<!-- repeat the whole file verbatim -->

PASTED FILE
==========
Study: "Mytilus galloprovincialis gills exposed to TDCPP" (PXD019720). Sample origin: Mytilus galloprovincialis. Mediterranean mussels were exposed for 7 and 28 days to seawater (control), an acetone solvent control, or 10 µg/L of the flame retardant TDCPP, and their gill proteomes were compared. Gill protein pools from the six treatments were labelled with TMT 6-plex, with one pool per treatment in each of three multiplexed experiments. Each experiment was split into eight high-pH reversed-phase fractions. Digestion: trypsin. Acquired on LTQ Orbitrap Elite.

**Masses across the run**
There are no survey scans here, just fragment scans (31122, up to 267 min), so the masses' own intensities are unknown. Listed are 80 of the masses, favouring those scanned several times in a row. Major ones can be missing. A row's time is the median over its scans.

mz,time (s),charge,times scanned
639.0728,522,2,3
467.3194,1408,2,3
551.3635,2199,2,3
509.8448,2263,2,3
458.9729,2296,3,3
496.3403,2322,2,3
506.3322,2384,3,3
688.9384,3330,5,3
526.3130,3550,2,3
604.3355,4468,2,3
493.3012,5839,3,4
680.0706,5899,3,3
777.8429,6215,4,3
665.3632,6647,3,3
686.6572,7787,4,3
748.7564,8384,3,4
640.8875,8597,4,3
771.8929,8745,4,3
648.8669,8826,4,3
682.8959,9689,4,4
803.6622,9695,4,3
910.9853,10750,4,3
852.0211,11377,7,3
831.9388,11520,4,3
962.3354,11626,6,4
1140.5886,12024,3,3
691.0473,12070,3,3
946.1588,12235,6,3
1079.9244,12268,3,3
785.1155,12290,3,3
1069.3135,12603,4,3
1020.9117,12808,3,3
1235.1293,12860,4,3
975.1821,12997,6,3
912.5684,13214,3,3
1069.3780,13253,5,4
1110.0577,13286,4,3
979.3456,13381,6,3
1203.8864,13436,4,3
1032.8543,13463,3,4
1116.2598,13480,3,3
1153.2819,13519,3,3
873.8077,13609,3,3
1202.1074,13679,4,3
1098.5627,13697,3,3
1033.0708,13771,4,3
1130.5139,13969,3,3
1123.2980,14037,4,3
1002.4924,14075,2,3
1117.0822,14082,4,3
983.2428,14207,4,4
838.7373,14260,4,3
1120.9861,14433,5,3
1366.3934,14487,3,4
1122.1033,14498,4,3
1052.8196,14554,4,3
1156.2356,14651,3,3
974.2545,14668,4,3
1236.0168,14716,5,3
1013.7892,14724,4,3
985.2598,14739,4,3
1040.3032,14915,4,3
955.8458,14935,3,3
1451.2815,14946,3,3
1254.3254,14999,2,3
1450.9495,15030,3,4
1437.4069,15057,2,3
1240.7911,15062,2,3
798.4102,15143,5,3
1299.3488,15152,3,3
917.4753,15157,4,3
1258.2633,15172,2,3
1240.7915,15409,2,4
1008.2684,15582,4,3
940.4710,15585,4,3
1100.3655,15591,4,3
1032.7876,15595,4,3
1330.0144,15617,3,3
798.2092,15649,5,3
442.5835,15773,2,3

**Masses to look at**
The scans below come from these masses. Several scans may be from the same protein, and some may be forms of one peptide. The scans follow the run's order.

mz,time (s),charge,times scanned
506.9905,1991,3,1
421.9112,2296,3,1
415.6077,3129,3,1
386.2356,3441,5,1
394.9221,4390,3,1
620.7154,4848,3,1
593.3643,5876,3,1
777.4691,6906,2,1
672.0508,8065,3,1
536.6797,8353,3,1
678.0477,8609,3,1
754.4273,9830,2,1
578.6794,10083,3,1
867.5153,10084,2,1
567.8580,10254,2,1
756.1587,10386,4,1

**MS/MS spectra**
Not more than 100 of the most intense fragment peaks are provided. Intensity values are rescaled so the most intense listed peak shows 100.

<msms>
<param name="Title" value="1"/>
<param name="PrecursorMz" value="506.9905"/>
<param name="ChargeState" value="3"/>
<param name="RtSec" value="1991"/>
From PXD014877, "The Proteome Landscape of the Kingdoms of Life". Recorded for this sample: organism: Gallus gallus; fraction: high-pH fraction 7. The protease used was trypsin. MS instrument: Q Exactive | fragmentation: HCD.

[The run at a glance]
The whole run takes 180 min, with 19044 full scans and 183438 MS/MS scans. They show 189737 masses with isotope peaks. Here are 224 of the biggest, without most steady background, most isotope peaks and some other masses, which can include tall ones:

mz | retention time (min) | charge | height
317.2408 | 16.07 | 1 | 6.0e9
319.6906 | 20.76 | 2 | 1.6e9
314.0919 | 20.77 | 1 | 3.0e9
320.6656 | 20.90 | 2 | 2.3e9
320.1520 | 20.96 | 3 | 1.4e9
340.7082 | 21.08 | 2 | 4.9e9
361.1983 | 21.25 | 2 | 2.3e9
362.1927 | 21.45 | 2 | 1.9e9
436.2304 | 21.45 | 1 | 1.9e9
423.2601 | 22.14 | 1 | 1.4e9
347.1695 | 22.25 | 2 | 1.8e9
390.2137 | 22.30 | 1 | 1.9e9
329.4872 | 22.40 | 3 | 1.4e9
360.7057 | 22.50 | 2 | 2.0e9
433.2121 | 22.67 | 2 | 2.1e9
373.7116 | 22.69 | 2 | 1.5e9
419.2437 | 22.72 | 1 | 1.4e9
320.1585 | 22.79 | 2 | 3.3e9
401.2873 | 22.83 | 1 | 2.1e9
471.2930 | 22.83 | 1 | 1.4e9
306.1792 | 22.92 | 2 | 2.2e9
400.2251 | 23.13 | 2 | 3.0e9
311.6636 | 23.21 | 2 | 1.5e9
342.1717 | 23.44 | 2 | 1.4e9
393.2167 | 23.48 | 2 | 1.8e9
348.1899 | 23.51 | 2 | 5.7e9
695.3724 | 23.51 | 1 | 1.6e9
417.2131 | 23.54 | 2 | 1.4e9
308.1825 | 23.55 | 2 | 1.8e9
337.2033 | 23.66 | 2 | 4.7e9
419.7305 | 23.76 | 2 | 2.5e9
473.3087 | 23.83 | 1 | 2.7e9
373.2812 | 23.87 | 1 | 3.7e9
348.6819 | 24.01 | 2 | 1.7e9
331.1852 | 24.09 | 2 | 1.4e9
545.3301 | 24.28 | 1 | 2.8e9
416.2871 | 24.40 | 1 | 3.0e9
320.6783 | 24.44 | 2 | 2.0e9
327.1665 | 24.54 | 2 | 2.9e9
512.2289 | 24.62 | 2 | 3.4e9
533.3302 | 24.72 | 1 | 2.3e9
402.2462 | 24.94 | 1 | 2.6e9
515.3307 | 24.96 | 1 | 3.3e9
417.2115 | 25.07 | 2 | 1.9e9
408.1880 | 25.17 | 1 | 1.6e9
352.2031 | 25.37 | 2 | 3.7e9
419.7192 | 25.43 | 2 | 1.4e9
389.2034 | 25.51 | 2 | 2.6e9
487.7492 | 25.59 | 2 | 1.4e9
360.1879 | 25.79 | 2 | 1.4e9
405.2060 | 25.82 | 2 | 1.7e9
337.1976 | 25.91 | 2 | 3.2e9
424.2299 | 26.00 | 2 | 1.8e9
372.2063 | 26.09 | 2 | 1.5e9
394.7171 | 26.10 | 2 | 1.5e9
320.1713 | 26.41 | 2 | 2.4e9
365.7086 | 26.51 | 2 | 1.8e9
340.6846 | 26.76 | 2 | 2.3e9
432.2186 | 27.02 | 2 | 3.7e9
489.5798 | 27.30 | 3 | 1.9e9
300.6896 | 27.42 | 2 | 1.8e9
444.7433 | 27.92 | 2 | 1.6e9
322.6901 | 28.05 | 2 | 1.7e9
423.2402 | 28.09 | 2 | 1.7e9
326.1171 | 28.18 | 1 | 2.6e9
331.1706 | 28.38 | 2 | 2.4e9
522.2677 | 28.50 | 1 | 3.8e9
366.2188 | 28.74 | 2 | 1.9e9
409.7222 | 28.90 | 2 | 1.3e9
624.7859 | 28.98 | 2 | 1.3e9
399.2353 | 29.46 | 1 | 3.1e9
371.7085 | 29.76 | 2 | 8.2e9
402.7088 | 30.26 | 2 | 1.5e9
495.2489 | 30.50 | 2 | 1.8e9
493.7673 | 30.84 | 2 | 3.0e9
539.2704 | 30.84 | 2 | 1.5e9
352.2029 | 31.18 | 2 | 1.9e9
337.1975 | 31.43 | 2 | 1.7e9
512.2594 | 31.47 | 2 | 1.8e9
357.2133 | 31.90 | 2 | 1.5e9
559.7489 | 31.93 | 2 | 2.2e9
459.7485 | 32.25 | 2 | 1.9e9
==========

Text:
Study: "Mytilus galloprovincialis gills exposed to TDCPP" (PXD019720). Sample origin: Mytilus galloprovincialis. Mediterranean mussels were exposed for 7 and 28 days to seawater (control), an acetone solvent control, or 10 µg/L of the flame retardant TDCPP, and their gill proteomes were compared. Gill protein pools from the six treatments were labelled with TMT 6-plex, with one pool per treatment in each of three multiplexed experiments. Each experiment was split into eight high-pH reversed-phase fractions. Digestion: trypsin. Acquired on LTQ Orbitrap Elite.

**Masses across the run**
There are no survey scans here, just fragment scans (31122, up to 267 min), so the masses' own intensities are unknown. Listed are 80 of the masses, favouring those scanned several times in a row. Major ones can be missing. A row's time is the median over its scans.

mz,time (s),charge,times scanned
639.0728,522,2,3
467.3194,1408,2,3
551.3635,2199,2,3
509.8448,2263,2,3
458.9729,2296,3,3
496.3403,2322,2,3
506.3322,2384,3,3
688.9384,3330,5,3
526.3130,3550,2,3
604.3355,4468,2,3
493.3012,5839,3,4
680.0706,5899,3,3
777.8429,6215,4,3
665.3632,6647,3,3
686.6572,7787,4,3
748.7564,8384,3,4
640.8875,8597,4,3
771.8929,8745,4,3
648.8669,8826,4,3
682.8959,9689,4,4
803.6622,9695,4,3
910.9853,10750,4,3
852.0211,11377,7,3
831.9388,11520,4,3
962.3354,11626,6,4
1140.5886,12024,3,3
691.0473,12070,3,3
946.1588,12235,6,3
1079.9244,12268,3,3
785.1155,12290,3,3
1069.3135,12603,4,3
1020.9117,12808,3,3
1235.1293,12860,4,3
975.1821,12997,6,3
912.5684,13214,3,3
1069.3780,13253,5,4
1110.0577,13286,4,3
979.3456,13381,6,3
1203.8864,13436,4,3
1032.8543,13463,3,4
1116.2598,13480,3,3
1153.2819,13519,3,3
873.8077,13609,3,3
1202.1074,13679,4,3
1098.5627,13697,3,3
1033.0708,13771,4,3
1130.5139,13969,3,3
1123.2980,14037,4,3
1002.4924,14075,2,3
1117.0822,14082,4,3
983.2428,14207,4,4
838.7373,14260,4,3
1120.9861,14433,5,3
1366.3934,14487,3,4
1122.1033,14498,4,3
1052.8196,14554,4,3
1156.2356,14651,3,3
974.2545,14668,4,3
1236.0168,14716,5,3
1013.7892,14724,4,3
985.2598,14739,4,3
1040.3032,14915,4,3
955.8458,14935,3,3
1451.2815,14946,3,3
1254.3254,14999,2,3
1450.9495,15030,3,4
1437.4069,15057,2,3
1240.7911,15062,2,3
798.4102,15143,5,3
1299.3488,15152,3,3
917.4753,15157,4,3
1258.2633,15172,2,3
1240.7915,15409,2,4
1008.2684,15582,4,3
940.4710,15585,4,3
1100.3655,15591,4,3
1032.7876,15595,4,3
1330.0144,15617,3,3
798.2092,15649,5,3
442.5835,15773,2,3

**Masses to look at**
The scans below come from these masses. Several scans may be from the same protein, and some may be forms of one peptide. The scans follow the run's order.

mz,time (s),charge,times scanned
506.9905,1991,3,1
421.9112,2296,3,1
415.6077,3129,3,1
386.2356,3441,5,1
394.9221,4390,3,1
620.7154,4848,3,1
593.3643,5876,3,1
777.4691,6906,2,1
672.0508,8065,3,1
536.6797,8353,3,1
678.0477,8609,3,1
754.4273,9830,2,1
578.6794,10083,3,1
867.5153,10084,2,1
567.8580,10254,2,1
756.1587,10386,4,1

**MS/MS spectra**
Not more than 100 of the most intense fragment peaks are provided. Intensity values are rescaled so the most intense listed peak shows 100.

<msms>
<param name="Title" value="1"/>
<param name="PrecursorMz" value="506.9905"/>
<param name="ChargeState" value="3"/>
<param name="RtSec" value="1991"/>
From PXD014877, "The Proteome Landscape of the Kingdoms of Life". Recorded for this sample: organism: Gallus gallus; fraction: high-pH fraction 7. The protease used was trypsin. MS instrument: Q Exactive | fragmentation: HCD.

[The run at a glance]
The whole run takes 180 min, with 19044 full scans and 183438 MS/MS scans. They show 189737 masses with isotope peaks. Here are 224 of the biggest, without most steady background, most isotope peaks and some other masses, which can include tall ones:

mz | retention time (min) | charge | height
317.2408 | 16.07 | 1 | 6.0e9
319.6906 | 20.76 | 2 | 1.6e9
314.0919 | 20.77 | 1 | 3.0e9
320.6656 | 20.90 | 2 | 2.3e9
320.1520 | 20.96 | 3 | 1.4e9
340.7082 | 21.08 | 2 | 4.9e9
361.1983 | 21.25 | 2 | 2.3e9
362.1927 | 21.45 | 2 | 1.9e9
436.2304 | 21.45 | 1 | 1.9e9
423.2601 | 22.14 | 1 | 1.4e9
347.1695 | 22.25 | 2 | 1.8e9
390.2137 | 22.30 | 1 | 1.9e9
329.4872 | 22.40 | 3 | 1.4e9
360.7057 | 22.50 | 2 | 2.0e9
433.2121 | 22.67 | 2 | 2.1e9
373.7116 | 22.69 | 2 | 1.5e9
419.2437 | 22.72 | 1 | 1.4e9
320.1585 | 22.79 | 2 | 3.3e9
401.2873 | 22.83 | 1 | 2.1e9
471.2930 | 22.83 | 1 | 1.4e9
306.1792 | 22.92 | 2 | 2.2e9
400.2251 | 23.13 | 2 | 3.0e9
311.6636 | 23.21 | 2 | 1.5e9
342.1717 | 23.44 | 2 | 1.4e9
393.2167 | 23.48 | 2 | 1.8e9
348.1899 | 23.51 | 2 | 5.7e9
695.3724 | 23.51 | 1 | 1.6e9
417.2131 | 23.54 | 2 | 1.4e9
308.1825 | 23.55 | 2 | 1.8e9
337.2033 | 23.66 | 2 | 4.7e9
419.7305 | 23.76 | 2 | 2.5e9
473.3087 | 23.83 | 1 | 2.7e9
373.2812 | 23.87 | 1 | 3.7e9
348.6819 | 24.01 | 2 | 1.7e9
331.1852 | 24.09 | 2 | 1.4e9
545.3301 | 24.28 | 1 | 2.8e9
416.2871 | 24.40 | 1 | 3.0e9
320.6783 | 24.44 | 2 | 2.0e9
327.1665 | 24.54 | 2 | 2.9e9
512.2289 | 24.62 | 2 | 3.4e9
533.3302 | 24.72 | 1 | 2.3e9
402.2462 | 24.94 | 1 | 2.6e9
515.3307 | 24.96 | 1 | 3.3e9
417.2115 | 25.07 | 2 | 1.9e9
408.1880 | 25.17 | 1 | 1.6e9
352.2031 | 25.37 | 2 | 3.7e9
419.7192 | 25.43 | 2 | 1.4e9
389.2034 | 25.51 | 2 | 2.6e9
487.7492 | 25.59 | 2 | 1.4e9
360.1879 | 25.79 | 2 | 1.4e9
405.2060 | 25.82 | 2 | 1.7e9
337.1976 | 25.91 | 2 | 3.2e9
424.2299 | 26.00 | 2 | 1.8e9
372.2063 | 26.09 | 2 | 1.5e9
394.7171 | 26.10 | 2 | 1.5e9
320.1713 | 26.41 | 2 | 2.4e9
365.7086 | 26.51 | 2 | 1.8e9
340.6846 | 26.76 | 2 | 2.3e9
432.2186 | 27.02 | 2 | 3.7e9
489.5798 | 27.30 | 3 | 1.9e9
300.6896 | 27.42 | 2 | 1.8e9
444.7433 | 27.92 | 2 | 1.6e9
322.6901 | 28.05 | 2 | 1.7e9
423.2402 | 28.09 | 2 | 1.7e9
326.1171 | 28.18 | 1 | 2.6e9
331.1706 | 28.38 | 2 | 2.4e9
522.2677 | 28.50 | 1 | 3.8e9
366.2188 | 28.74 | 2 | 1.9e9
409.7222 | 28.90 | 2 | 1.3e9
624.7859 | 28.98 | 2 | 1.3e9
399.2353 | 29.46 | 1 | 3.1e9
371.7085 | 29.76 | 2 | 8.2e9
402.7088 | 30.26 | 2 | 1.5e9
495.2489 | 30.50 | 2 | 1.8e9
493.7673 | 30.84 | 2 | 3.0e9
539.2704 | 30.84 | 2 | 1.5e9
352.2029 | 31.18 | 2 | 1.9e9
337.1975 | 31.43 | 2 | 1.7e9
512.2594 | 31.47 | 2 | 1.8e9
357.2133 | 31.90 | 2 | 1.5e9
559.7489 | 31.93 | 2 | 2.2e9
459.7485 | 32.25 | 2 | 1.9e9